Studio Visit

The Bukowski Stops Here

Linda King is digging past a mound of dirty clothes and clutter, into a corner of her bedroom, where the air is stagnant and stale, to find her inspiration.

"This is my muse," King declares, followed by a nervous giggle, as she lifts the clay bust she molded of Charles Bukowski back in 1970 above her head of wiry, reddish-brown hair, and then slowly cradles it into her arms.

The base of the bust is caked in dust. Behind Bukowski's left ear, remnants of a molding done to create bronze replicas of the piece dot his neck.

Linda King with her "muse" today.
Kristen Wright
Linda King with her "muse" today.
Bukowski or bust: Linda King with the man himself in 
1972.
courtesy of Linda King
Bukowski or bust: Linda King with the man himself in 1972.

This, King admits, is no way to preserve such an infamous work of art. Then again, the five years of infidelity, drunken outrage and jealousy King and Bukowski -- the iconic author and poet otherwise known as "L.A.'s favorite dirty old man" -- spent together in the early 1970s, were no means by which to cultivate a loving, secure relationship.

Bukowski died of cancer in 1994, but in many ways, he's still very much alive for King.

Since fleeing both her "muse" and Los Angeles in 1975, driven to Phoenix by "one extended nervous breakdown," Linda King, now 64, has made a modest living off loving Charles Bukowski, who was 20 years her senior. While odd jobs -- as a waitress, bartender, and now as a part-time caregiver to the elderly -- have kept her afloat and her traditional clay busts have helped pay the mortgage on her small home in central Phoenix's Oakland District, it's the treasured booty Bukowski left behind that has King dreaming of a big payday. Or, at the very least, a decent studio.

"I always wanted a studio built like a pyramid, and every step has a sculpture on it," she says in the backyard of her home, where an empty trailer serves as a workspace to paint and sculpt in the winter months.

The sun is setting, and the shadows of the trailer and a wooden fence begin to creep across the back wall of her home, on which local artist Jason Rudolph Peña's mural of Audrey Hepburn weathers and chips.

Inside the house, through a pantry en route to the living room, tiny ceramic figures of children playing ukuleles and snare drums stand guard on the kitchen window sill.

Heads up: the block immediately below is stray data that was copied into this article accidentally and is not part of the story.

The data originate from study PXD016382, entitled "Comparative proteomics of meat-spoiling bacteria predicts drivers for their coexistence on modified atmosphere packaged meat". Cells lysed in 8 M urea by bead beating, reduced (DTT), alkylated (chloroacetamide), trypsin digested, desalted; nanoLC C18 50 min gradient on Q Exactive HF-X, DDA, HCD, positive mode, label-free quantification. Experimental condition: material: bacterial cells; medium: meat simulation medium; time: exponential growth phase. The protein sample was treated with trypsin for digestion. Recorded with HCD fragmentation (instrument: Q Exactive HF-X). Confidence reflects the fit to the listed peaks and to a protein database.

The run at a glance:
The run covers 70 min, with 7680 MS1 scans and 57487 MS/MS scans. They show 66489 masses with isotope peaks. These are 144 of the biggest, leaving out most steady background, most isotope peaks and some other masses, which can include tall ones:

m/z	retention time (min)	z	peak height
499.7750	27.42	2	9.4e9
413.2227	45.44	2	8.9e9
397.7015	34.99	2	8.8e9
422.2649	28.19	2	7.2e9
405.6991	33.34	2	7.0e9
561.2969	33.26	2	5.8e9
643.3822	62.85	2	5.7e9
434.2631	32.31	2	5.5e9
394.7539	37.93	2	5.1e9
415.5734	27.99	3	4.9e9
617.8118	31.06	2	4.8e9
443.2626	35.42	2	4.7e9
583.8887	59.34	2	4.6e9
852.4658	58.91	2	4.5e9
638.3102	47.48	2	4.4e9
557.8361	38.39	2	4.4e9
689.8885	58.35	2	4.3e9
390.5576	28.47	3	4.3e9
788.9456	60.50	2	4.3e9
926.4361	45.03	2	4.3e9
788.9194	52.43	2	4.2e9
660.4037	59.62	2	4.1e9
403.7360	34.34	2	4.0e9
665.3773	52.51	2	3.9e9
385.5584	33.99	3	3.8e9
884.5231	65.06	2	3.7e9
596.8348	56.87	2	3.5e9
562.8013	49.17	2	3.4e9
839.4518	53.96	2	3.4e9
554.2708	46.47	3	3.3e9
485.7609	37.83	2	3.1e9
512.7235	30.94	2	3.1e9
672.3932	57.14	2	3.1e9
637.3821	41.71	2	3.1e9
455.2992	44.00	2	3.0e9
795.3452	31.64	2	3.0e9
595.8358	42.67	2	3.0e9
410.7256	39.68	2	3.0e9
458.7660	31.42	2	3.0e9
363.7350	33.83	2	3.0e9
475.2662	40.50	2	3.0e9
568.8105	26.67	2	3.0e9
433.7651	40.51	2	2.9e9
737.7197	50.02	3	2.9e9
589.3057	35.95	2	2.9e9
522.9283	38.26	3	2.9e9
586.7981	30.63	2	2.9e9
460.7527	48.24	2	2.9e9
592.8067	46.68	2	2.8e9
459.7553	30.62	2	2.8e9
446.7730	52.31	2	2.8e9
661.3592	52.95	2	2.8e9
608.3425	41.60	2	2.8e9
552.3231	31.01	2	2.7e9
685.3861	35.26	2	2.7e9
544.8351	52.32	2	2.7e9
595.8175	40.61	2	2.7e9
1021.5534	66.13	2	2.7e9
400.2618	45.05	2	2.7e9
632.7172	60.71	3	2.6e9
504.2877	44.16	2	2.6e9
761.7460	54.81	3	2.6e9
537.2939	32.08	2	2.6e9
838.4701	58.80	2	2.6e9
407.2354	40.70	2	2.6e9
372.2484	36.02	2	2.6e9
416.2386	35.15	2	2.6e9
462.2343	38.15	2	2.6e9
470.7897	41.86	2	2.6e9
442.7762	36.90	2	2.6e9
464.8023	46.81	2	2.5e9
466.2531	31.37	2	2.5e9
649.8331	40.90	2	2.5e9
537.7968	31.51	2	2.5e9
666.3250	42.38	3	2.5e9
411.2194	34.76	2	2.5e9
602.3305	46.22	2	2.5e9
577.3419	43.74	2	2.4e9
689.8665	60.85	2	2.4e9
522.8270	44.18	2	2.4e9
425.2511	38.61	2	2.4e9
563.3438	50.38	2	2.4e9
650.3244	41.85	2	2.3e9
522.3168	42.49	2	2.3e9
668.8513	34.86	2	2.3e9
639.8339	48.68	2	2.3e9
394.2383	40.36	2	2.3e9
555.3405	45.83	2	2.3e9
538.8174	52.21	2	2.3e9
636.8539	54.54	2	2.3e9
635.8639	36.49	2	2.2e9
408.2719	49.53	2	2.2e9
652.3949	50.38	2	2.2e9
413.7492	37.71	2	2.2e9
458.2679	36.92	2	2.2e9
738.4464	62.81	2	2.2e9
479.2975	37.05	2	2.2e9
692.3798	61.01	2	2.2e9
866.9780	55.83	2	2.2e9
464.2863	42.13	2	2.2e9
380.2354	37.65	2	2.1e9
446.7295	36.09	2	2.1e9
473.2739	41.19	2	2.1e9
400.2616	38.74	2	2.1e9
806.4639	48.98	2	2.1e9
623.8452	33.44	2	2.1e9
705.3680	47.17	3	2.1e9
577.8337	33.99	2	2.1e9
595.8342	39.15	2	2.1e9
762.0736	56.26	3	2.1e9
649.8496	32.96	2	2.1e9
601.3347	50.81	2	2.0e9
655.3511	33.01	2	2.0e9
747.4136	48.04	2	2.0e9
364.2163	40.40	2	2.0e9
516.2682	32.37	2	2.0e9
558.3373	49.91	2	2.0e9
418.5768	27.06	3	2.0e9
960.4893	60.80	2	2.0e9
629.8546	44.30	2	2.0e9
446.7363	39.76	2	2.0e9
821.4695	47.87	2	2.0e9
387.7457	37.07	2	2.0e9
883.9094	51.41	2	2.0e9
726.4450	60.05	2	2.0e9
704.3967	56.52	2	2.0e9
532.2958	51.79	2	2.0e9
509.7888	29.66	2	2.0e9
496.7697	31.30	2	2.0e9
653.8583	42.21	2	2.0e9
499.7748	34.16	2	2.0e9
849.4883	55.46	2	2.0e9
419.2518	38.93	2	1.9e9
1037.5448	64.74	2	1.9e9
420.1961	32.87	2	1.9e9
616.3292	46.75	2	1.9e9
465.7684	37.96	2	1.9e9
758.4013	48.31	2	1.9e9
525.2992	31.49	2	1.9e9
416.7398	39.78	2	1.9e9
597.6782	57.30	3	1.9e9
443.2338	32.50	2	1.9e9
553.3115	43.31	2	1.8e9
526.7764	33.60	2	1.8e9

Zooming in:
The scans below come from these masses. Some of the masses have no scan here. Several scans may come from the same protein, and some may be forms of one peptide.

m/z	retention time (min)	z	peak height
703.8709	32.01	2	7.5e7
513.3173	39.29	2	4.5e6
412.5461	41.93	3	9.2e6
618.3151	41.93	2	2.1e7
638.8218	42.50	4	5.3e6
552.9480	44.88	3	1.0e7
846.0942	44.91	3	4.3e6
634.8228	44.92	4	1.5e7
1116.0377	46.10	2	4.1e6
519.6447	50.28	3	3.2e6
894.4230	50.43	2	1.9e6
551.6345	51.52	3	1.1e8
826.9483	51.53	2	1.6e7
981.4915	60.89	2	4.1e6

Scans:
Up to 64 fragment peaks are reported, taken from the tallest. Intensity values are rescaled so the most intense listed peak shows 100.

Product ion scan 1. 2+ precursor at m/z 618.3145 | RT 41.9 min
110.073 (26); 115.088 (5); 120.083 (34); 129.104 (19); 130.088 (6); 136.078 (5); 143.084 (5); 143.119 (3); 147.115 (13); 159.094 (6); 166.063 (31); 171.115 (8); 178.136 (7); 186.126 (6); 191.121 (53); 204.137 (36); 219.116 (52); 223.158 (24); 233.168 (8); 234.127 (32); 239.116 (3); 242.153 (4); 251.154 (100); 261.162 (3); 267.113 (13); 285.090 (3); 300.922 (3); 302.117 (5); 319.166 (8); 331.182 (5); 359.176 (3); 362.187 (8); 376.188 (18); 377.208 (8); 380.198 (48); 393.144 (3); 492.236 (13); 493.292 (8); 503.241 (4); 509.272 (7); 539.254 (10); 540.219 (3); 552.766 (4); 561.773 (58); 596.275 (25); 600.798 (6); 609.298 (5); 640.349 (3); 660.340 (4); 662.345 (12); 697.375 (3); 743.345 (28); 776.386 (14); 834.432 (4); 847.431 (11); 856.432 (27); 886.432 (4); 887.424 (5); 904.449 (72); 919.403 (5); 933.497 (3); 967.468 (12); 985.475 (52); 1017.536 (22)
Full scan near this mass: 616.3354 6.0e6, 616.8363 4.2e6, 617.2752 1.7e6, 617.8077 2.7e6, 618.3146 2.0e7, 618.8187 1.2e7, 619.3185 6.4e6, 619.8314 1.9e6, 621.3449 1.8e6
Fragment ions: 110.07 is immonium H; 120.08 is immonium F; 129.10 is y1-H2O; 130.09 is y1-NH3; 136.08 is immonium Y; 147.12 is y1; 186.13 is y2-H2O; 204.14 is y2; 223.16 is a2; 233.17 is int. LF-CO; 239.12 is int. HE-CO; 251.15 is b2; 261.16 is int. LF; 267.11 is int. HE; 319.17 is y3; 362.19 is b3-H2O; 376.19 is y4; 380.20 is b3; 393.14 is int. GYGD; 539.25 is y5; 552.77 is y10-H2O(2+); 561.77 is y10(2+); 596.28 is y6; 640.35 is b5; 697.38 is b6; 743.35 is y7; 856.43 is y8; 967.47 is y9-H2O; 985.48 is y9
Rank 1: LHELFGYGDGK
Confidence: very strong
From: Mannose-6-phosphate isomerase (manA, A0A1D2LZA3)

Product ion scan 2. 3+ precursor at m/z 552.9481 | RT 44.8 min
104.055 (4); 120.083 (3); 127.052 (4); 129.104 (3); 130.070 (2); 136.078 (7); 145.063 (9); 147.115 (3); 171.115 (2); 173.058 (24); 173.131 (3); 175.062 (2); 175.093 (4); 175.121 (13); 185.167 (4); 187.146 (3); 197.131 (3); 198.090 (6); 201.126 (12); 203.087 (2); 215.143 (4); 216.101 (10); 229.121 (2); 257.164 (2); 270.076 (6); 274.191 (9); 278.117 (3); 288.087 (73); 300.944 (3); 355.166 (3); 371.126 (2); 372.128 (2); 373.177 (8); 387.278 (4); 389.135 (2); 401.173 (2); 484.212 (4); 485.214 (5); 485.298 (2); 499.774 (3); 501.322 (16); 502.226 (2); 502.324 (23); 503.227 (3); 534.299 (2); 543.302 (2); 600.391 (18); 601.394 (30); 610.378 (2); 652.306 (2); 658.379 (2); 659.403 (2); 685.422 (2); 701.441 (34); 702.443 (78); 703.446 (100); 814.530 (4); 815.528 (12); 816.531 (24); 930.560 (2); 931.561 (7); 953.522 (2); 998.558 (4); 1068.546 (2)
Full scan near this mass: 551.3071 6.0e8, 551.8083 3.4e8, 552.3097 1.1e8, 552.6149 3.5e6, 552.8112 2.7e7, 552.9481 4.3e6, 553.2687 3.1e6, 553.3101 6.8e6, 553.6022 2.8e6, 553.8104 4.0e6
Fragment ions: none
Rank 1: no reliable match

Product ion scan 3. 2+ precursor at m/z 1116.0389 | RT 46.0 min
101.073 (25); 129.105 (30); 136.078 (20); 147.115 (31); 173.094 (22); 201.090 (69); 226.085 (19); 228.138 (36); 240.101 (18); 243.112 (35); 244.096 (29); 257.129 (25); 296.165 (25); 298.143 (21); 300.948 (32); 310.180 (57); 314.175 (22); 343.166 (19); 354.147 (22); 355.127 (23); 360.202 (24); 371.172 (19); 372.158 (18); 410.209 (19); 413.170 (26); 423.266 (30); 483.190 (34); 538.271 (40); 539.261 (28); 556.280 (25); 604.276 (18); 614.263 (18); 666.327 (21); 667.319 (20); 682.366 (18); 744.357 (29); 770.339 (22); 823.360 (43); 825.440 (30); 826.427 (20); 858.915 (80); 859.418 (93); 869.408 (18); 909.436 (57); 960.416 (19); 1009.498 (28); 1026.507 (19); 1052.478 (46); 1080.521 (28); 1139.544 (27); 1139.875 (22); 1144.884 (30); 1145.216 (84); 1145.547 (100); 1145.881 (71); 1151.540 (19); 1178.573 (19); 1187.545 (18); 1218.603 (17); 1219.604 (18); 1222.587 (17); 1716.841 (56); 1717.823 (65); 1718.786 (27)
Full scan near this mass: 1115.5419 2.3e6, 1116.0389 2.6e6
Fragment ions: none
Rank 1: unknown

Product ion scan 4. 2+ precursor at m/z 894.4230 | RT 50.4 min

"I get those at the dollar store," King says. "It's amazing what these people in China will sell for a dollar."

Selling wares cheap isn't exactly foreign territory for King.

Over the years -- as Bukowski's widow, Linda Lee, has made a fortune off the Bukowski Empire, which includes the seminal books Post Office, Love Is a Dog from Hell, and Ham on Rye, and others conceived or published during Bukowski's and King's relationship -- King has profited, as well, albeit to a much lesser degree.

She's sold dozens of first edition books by Bukowski, most of them endearingly signed to her. This past summer, King sold an original clay sculpture Bukowski himself created one night in 1971 -- guzzling booze at King's Burbank home -- to Bukowski collectors in Germany for a measly $500. She's replicated and sold a dozen of her Bukowski busts in bronze at $5,000 apiece. And she's published several poems that read like an Alanis Morrissette anthology; for example, this 1997 piece:

I am the woman who knows for sure that Bukowski's balls were bigger I am the woman who knows that he liked hot chilies in his stew I am the woman who introduced him to shampoo and Lucy Ball and Jerry Dumphy I'm the one who removed all the blackheads from his back and front and face and behind

Inside the home where King has now lived for the past 25 years, she finally finished a book, appropriately titled Loving and Hating Charles Bukowski, two years ago. But after sitting on the desk of an uninterested New York publisher for more than a year, King's 300-page manuscript is now collecting a layer of dust. (In 1978, Bukowski made money off his own semi-fictional memoir of their relationship, Women, in which King is referred to as "Lydia.")

"I sure would like it if you could get someone's attention," she says, "and get this book published. I might have to sell my house if I don't make some money soon."

To help her cause, King has taken to the circuit -- of Phoenix art galleries, that is. Throughout October, The Paper Heart is displaying King's poems, busts and paintings, as well as documentary films about Bukowski, in an exhibit titled Friends and Foes of Charles Bukowski.

And the show includes controversial "love letters" Bukowski sent to King, most of which were dated between 1970 and 1972. Controversial because King, despite being in possession of and the inspiration for them, has no right to publish the letters, almost 60 total.

Aside from those on display at The Paper Heart, and a few excerpted in two recently published books about Bukowski, the collection in its entirety had never been seen before King shared it with New Times.

In Women -- and in reality -- King often called Bukowski the "Old Troll." He acknowledged the affectionate diss in a letter to King in 1971:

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1 comments
annie
annie

I want to say to Lnda King that those people I know who read and like Bukowski, feel that she is the person we like the best in terms of who should have been with Bukowski, and in terms of we like her. Thanks... We would like to read her book, and hope it does get published. I like her poetry, also, what I have read of it.

 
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